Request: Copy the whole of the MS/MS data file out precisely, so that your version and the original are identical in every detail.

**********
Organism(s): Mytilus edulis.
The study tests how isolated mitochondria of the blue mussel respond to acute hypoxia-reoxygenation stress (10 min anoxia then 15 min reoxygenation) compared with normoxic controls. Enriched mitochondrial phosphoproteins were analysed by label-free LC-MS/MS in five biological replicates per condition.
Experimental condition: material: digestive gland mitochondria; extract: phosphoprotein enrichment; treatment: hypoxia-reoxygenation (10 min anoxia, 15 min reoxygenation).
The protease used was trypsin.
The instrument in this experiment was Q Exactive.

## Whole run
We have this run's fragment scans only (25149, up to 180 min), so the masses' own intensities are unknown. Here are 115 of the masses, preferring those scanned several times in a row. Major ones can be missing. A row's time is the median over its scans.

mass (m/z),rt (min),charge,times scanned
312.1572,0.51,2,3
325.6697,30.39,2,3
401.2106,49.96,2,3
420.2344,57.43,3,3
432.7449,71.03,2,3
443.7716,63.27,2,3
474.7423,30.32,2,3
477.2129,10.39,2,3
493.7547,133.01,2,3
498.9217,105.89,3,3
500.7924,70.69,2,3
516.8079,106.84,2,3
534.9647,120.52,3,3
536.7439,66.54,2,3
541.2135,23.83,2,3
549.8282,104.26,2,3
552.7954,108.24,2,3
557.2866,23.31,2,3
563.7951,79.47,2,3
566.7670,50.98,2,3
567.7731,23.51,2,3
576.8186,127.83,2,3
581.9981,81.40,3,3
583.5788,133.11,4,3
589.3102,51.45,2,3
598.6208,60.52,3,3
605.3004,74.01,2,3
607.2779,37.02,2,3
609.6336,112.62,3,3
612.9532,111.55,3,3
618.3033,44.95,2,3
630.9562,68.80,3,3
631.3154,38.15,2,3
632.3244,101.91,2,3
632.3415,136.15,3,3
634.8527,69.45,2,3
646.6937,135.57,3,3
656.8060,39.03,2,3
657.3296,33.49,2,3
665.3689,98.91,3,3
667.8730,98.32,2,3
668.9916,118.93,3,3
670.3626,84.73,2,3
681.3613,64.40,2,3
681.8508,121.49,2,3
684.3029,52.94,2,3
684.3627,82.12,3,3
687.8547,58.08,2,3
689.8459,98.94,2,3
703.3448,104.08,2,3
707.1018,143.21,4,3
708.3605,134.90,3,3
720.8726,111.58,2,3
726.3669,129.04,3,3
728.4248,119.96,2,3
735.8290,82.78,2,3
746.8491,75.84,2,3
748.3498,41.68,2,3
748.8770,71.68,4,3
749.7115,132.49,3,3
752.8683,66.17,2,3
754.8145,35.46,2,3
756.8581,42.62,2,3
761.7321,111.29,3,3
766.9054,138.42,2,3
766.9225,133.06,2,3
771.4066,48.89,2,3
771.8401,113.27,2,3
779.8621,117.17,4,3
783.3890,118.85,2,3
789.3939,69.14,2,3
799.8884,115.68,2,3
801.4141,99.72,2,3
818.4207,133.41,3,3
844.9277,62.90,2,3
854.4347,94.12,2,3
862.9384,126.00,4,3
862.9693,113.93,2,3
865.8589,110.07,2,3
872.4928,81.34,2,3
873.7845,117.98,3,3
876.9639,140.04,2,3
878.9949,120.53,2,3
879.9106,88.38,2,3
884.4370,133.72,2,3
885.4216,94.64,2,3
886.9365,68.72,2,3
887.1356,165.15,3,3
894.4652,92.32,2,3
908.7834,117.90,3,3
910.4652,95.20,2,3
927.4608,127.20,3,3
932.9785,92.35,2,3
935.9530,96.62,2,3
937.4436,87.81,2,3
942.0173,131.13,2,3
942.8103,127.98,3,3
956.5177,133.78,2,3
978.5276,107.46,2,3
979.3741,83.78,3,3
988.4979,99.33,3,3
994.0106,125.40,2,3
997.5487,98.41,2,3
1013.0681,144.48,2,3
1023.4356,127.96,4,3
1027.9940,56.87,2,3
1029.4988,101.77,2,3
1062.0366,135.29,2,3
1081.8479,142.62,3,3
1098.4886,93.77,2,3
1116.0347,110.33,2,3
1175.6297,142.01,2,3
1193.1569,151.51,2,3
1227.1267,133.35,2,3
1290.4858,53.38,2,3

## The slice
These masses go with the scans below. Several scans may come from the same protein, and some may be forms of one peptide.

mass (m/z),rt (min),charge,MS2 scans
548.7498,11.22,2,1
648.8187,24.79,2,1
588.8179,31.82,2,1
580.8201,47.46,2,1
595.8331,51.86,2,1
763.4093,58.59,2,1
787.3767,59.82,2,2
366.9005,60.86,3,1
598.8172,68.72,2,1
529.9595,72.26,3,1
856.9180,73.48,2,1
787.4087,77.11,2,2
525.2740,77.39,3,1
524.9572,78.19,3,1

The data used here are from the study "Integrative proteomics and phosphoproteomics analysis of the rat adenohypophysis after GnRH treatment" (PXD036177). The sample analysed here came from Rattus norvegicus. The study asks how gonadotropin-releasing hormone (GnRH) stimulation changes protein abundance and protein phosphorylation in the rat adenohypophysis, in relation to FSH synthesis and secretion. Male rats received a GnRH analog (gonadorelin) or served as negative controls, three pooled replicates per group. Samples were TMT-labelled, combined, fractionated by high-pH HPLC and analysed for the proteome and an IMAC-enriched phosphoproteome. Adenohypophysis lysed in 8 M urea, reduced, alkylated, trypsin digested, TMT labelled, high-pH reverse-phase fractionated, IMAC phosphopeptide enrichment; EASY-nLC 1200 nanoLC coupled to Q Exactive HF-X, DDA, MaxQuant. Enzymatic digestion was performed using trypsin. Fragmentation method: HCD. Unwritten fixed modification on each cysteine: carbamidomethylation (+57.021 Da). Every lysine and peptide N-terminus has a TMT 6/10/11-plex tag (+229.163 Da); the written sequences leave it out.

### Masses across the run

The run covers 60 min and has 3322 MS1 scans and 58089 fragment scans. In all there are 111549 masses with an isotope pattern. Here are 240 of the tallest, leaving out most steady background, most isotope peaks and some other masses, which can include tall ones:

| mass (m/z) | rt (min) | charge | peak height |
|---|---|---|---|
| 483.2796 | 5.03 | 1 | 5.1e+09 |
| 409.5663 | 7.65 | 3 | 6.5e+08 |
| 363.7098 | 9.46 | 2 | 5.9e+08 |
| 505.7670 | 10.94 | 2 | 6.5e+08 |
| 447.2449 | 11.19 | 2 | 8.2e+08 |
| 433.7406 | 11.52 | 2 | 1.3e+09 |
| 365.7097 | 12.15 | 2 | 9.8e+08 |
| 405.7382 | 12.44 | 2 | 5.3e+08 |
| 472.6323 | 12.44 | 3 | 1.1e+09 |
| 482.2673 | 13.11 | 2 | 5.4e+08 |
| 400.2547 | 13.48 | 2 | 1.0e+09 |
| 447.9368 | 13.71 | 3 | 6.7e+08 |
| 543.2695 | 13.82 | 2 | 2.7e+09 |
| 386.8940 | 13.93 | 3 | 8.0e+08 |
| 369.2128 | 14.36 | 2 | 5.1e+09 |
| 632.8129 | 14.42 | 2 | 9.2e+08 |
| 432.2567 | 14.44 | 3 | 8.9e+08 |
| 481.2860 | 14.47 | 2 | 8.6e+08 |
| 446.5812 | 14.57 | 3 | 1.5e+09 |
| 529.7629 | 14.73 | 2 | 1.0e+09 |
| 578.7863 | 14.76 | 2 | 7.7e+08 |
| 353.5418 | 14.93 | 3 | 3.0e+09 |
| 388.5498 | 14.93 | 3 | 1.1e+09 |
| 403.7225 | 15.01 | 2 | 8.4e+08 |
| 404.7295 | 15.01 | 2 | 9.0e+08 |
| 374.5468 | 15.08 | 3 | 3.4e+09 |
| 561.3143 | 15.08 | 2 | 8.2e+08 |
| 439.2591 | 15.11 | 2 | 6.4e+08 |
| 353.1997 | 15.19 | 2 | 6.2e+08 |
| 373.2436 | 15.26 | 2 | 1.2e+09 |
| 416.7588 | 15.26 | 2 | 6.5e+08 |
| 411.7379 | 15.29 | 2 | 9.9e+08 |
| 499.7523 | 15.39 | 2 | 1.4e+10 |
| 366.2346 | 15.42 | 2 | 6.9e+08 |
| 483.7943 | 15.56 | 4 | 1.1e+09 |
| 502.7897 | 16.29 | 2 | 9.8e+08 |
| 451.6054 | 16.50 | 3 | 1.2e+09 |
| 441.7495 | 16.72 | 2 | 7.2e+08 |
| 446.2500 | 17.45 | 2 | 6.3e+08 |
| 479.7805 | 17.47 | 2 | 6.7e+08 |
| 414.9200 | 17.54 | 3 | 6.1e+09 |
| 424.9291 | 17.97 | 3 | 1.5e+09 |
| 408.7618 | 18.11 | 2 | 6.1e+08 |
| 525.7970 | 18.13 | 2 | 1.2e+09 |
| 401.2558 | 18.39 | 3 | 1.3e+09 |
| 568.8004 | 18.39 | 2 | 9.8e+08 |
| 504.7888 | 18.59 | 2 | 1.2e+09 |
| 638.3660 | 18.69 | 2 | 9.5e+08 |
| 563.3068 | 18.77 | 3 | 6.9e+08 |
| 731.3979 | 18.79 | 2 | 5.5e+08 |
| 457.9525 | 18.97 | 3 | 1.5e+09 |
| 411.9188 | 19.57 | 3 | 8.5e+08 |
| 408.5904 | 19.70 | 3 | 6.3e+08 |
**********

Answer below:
Organism(s): Mytilus edulis.
The study tests how isolated mitochondria of the blue mussel respond to acute hypoxia-reoxygenation stress (10 min anoxia then 15 min reoxygenation) compared with normoxic controls. Enriched mitochondrial phosphoproteins were analysed by label-free LC-MS/MS in five biological replicates per condition.
Experimental condition: material: digestive gland mitochondria; extract: phosphoprotein enrichment; treatment: hypoxia-reoxygenation (10 min anoxia, 15 min reoxygenation).
The protease used was trypsin.
The instrument in this experiment was Q Exactive.

## Whole run
We have this run's fragment scans only (25149, up to 180 min), so the masses' own intensities are unknown. Here are 115 of the masses, preferring those scanned several times in a row. Major ones can be missing. A row's time is the median over its scans.

mass (m/z),rt (min),charge,times scanned
312.1572,0.51,2,3
325.6697,30.39,2,3
401.2106,49.96,2,3
420.2344,57.43,3,3
432.7449,71.03,2,3
443.7716,63.27,2,3
474.7423,30.32,2,3
477.2129,10.39,2,3
493.7547,133.01,2,3
498.9217,105.89,3,3
500.7924,70.69,2,3
516.8079,106.84,2,3
534.9647,120.52,3,3
536.7439,66.54,2,3
541.2135,23.83,2,3
549.8282,104.26,2,3
552.7954,108.24,2,3
557.2866,23.31,2,3
563.7951,79.47,2,3
566.7670,50.98,2,3
567.7731,23.51,2,3
576.8186,127.83,2,3
581.9981,81.40,3,3
583.5788,133.11,4,3
589.3102,51.45,2,3
598.6208,60.52,3,3
605.3004,74.01,2,3
607.2779,37.02,2,3
609.6336,112.62,3,3
612.9532,111.55,3,3
618.3033,44.95,2,3
630.9562,68.80,3,3
631.3154,38.15,2,3
632.3244,101.91,2,3
632.3415,136.15,3,3
634.8527,69.45,2,3
646.6937,135.57,3,3
656.8060,39.03,2,3
657.3296,33.49,2,3
665.3689,98.91,3,3
667.8730,98.32,2,3
668.9916,118.93,3,3
670.3626,84.73,2,3
681.3613,64.40,2,3
681.8508,121.49,2,3
684.3029,52.94,2,3
684.3627,82.12,3,3
687.8547,58.08,2,3
689.8459,98.94,2,3
703.3448,104.08,2,3
707.1018,143.21,4,3
708.3605,134.90,3,3
720.8726,111.58,2,3
726.3669,129.04,3,3
728.4248,119.96,2,3
735.8290,82.78,2,3
746.8491,75.84,2,3
748.3498,41.68,2,3
748.8770,71.68,4,3
749.7115,132.49,3,3
752.8683,66.17,2,3
754.8145,35.46,2,3
756.8581,42.62,2,3
761.7321,111.29,3,3
766.9054,138.42,2,3
766.9225,133.06,2,3
771.4066,48.89,2,3
771.8401,113.27,2,3
779.8621,117.17,4,3
783.3890,118.85,2,3
789.3939,69.14,2,3
799.8884,115.68,2,3
801.4141,99.72,2,3
818.4207,133.41,3,3
844.9277,62.90,2,3
854.4347,94.12,2,3
862.9384,126.00,4,3
862.9693,113.93,2,3
865.8589,110.07,2,3
872.4928,81.34,2,3
873.7845,117.98,3,3
876.9639,140.04,2,3
878.9949,120.53,2,3
879.9106,88.38,2,3
884.4370,133.72,2,3
885.4216,94.64,2,3
886.9365,68.72,2,3
887.1356,165.15,3,3
894.4652,92.32,2,3
908.7834,117.90,3,3
910.4652,95.20,2,3
927.4608,127.20,3,3
932.9785,92.35,2,3
935.9530,96.62,2,3
937.4436,87.81,2,3
942.0173,131.13,2,3
942.8103,127.98,3,3
956.5177,133.78,2,3
978.5276,107.46,2,3
979.3741,83.78,3,3
988.4979,99.33,3,3
994.0106,125.40,2,3
997.5487,98.41,2,3
1013.0681,144.48,2,3
1023.4356,127.96,4,3
1027.9940,56.87,2,3
1029.4988,101.77,2,3
1062.0366,135.29,2,3
1081.8479,142.62,3,3
1098.4886,93.77,2,3
1116.0347,110.33,2,3
1175.6297,142.01,2,3
1193.1569,151.51,2,3
1227.1267,133.35,2,3
1290.4858,53.38,2,3

## The slice
These masses go with the scans below. Several scans may come from the same protein, and some may be forms of one peptide.

mass (m/z),rt (min),charge,MS2 scans
548.7498,11.22,2,1
648.8187,24.79,2,1
588.8179,31.82,2,1
580.8201,47.46,2,1
595.8331,51.86,2,1
763.4093,58.59,2,1
787.3767,59.82,2,2
366.9005,60.86,3,1
598.8172,68.72,2,1
529.9595,72.26,3,1
856.9180,73.48,2,1
787.4087,77.11,2,2
525.2740,77.39,3,1
524.9572,78.19,3,1

The data used here are from the study "Integrative proteomics and phosphoproteomics analysis of the rat adenohypophysis after GnRH treatment" (PXD036177). The sample analysed here came from Rattus norvegicus. The study asks how gonadotropin-releasing hormone (GnRH) stimulation changes protein abundance and protein phosphorylation in the rat adenohypophysis, in relation to FSH synthesis and secretion. Male rats received a GnRH analog (gonadorelin) or served as negative controls, three pooled replicates per group. Samples were TMT-labelled, combined, fractionated by high-pH HPLC and analysed for the proteome and an IMAC-enriched phosphoproteome. Adenohypophysis lysed in 8 M urea, reduced, alkylated, trypsin digested, TMT labelled, high-pH reverse-phase fractionated, IMAC phosphopeptide enrichment; EASY-nLC 1200 nanoLC coupled to Q Exactive HF-X, DDA, MaxQuant. Enzymatic digestion was performed using trypsin. Fragmentation method: HCD. Unwritten fixed modification on each cysteine: carbamidomethylation (+57.021 Da). Every lysine and peptide N-terminus has a TMT 6/10/11-plex tag (+229.163 Da); the written sequences leave it out.

### Masses across the run

The run covers 60 min and has 3322 MS1 scans and 58089 fragment scans. In all there are 111549 masses with an isotope pattern. Here are 240 of the tallest, leaving out most steady background, most isotope peaks and some other masses, which can include tall ones:

| mass (m/z) | rt (min) | charge | peak height |
|---|---|---|---|
| 483.2796 | 5.03 | 1 | 5.1e+09 |
| 409.5663 | 7.65 | 3 | 6.5e+08 |
| 363.7098 | 9.46 | 2 | 5.9e+08 |
| 505.7670 | 10.94 | 2 | 6.5e+08 |
| 447.2449 | 11.19 | 2 | 8.2e+08 |
| 433.7406 | 11.52 | 2 | 1.3e+09 |
| 365.7097 | 12.15 | 2 | 9.8e+08 |
| 405.7382 | 12.44 | 2 | 5.3e+08 |
| 472.6323 | 12.44 | 3 | 1.1e+09 |
| 482.2673 | 13.11 | 2 | 5.4e+08 |
| 400.2547 | 13.48 | 2 | 1.0e+09 |
| 447.9368 | 13.71 | 3 | 6.7e+08 |
| 543.2695 | 13.82 | 2 | 2.7e+09 |
| 386.8940 | 13.93 | 3 | 8.0e+08 |
| 369.2128 | 14.36 | 2 | 5.1e+09 |
| 632.8129 | 14.42 | 2 | 9.2e+08 |
| 432.2567 | 14.44 | 3 | 8.9e+08 |
| 481.2860 | 14.47 | 2 | 8.6e+08 |
| 446.5812 | 14.57 | 3 | 1.5e+09 |
| 529.7629 | 14.73 | 2 | 1.0e+09 |
| 578.7863 | 14.76 | 2 | 7.7e+08 |
| 353.5418 | 14.93 | 3 | 3.0e+09 |
| 388.5498 | 14.93 | 3 | 1.1e+09 |
| 403.7225 | 15.01 | 2 | 8.4e+08 |
| 404.7295 | 15.01 | 2 | 9.0e+08 |
| 374.5468 | 15.08 | 3 | 3.4e+09 |
| 561.3143 | 15.08 | 2 | 8.2e+08 |
| 439.2591 | 15.11 | 2 | 6.4e+08 |
| 353.1997 | 15.19 | 2 | 6.2e+08 |
| 373.2436 | 15.26 | 2 | 1.2e+09 |
| 416.7588 | 15.26 | 2 | 6.5e+08 |
| 411.7379 | 15.29 | 2 | 9.9e+08 |
| 499.7523 | 15.39 | 2 | 1.4e+10 |
| 366.2346 | 15.42 | 2 | 6.9e+08 |
| 483.7943 | 15.56 | 4 | 1.1e+09 |
| 502.7897 | 16.29 | 2 | 9.8e+08 |
| 451.6054 | 16.50 | 3 | 1.2e+09 |
| 441.7495 | 16.72 | 2 | 7.2e+08 |
| 446.2500 | 17.45 | 2 | 6.3e+08 |
| 479.7805 | 17.47 | 2 | 6.7e+08 |
| 414.9200 | 17.54 | 3 | 6.1e+09 |
| 424.9291 | 17.97 | 3 | 1.5e+09 |
| 408.7618 | 18.11 | 2 | 6.1e+08 |
| 525.7970 | 18.13 | 2 | 1.2e+09 |
| 401.2558 | 18.39 | 3 | 1.3e+09 |
| 568.8004 | 18.39 | 2 | 9.8e+08 |
| 504.7888 | 18.59 | 2 | 1.2e+09 |
| 638.3660 | 18.69 | 2 | 9.5e+08 |
| 563.3068 | 18.77 | 3 | 6.9e+08 |
| 731.3979 | 18.79 | 2 | 5.5e+08 |
| 457.9525 | 18.97 | 3 | 1.5e+09 |
| 411.9188 | 19.57 | 3 | 8.5e+08 |
| 408.5904 | 19.70 | 3 | 6.3e+08 |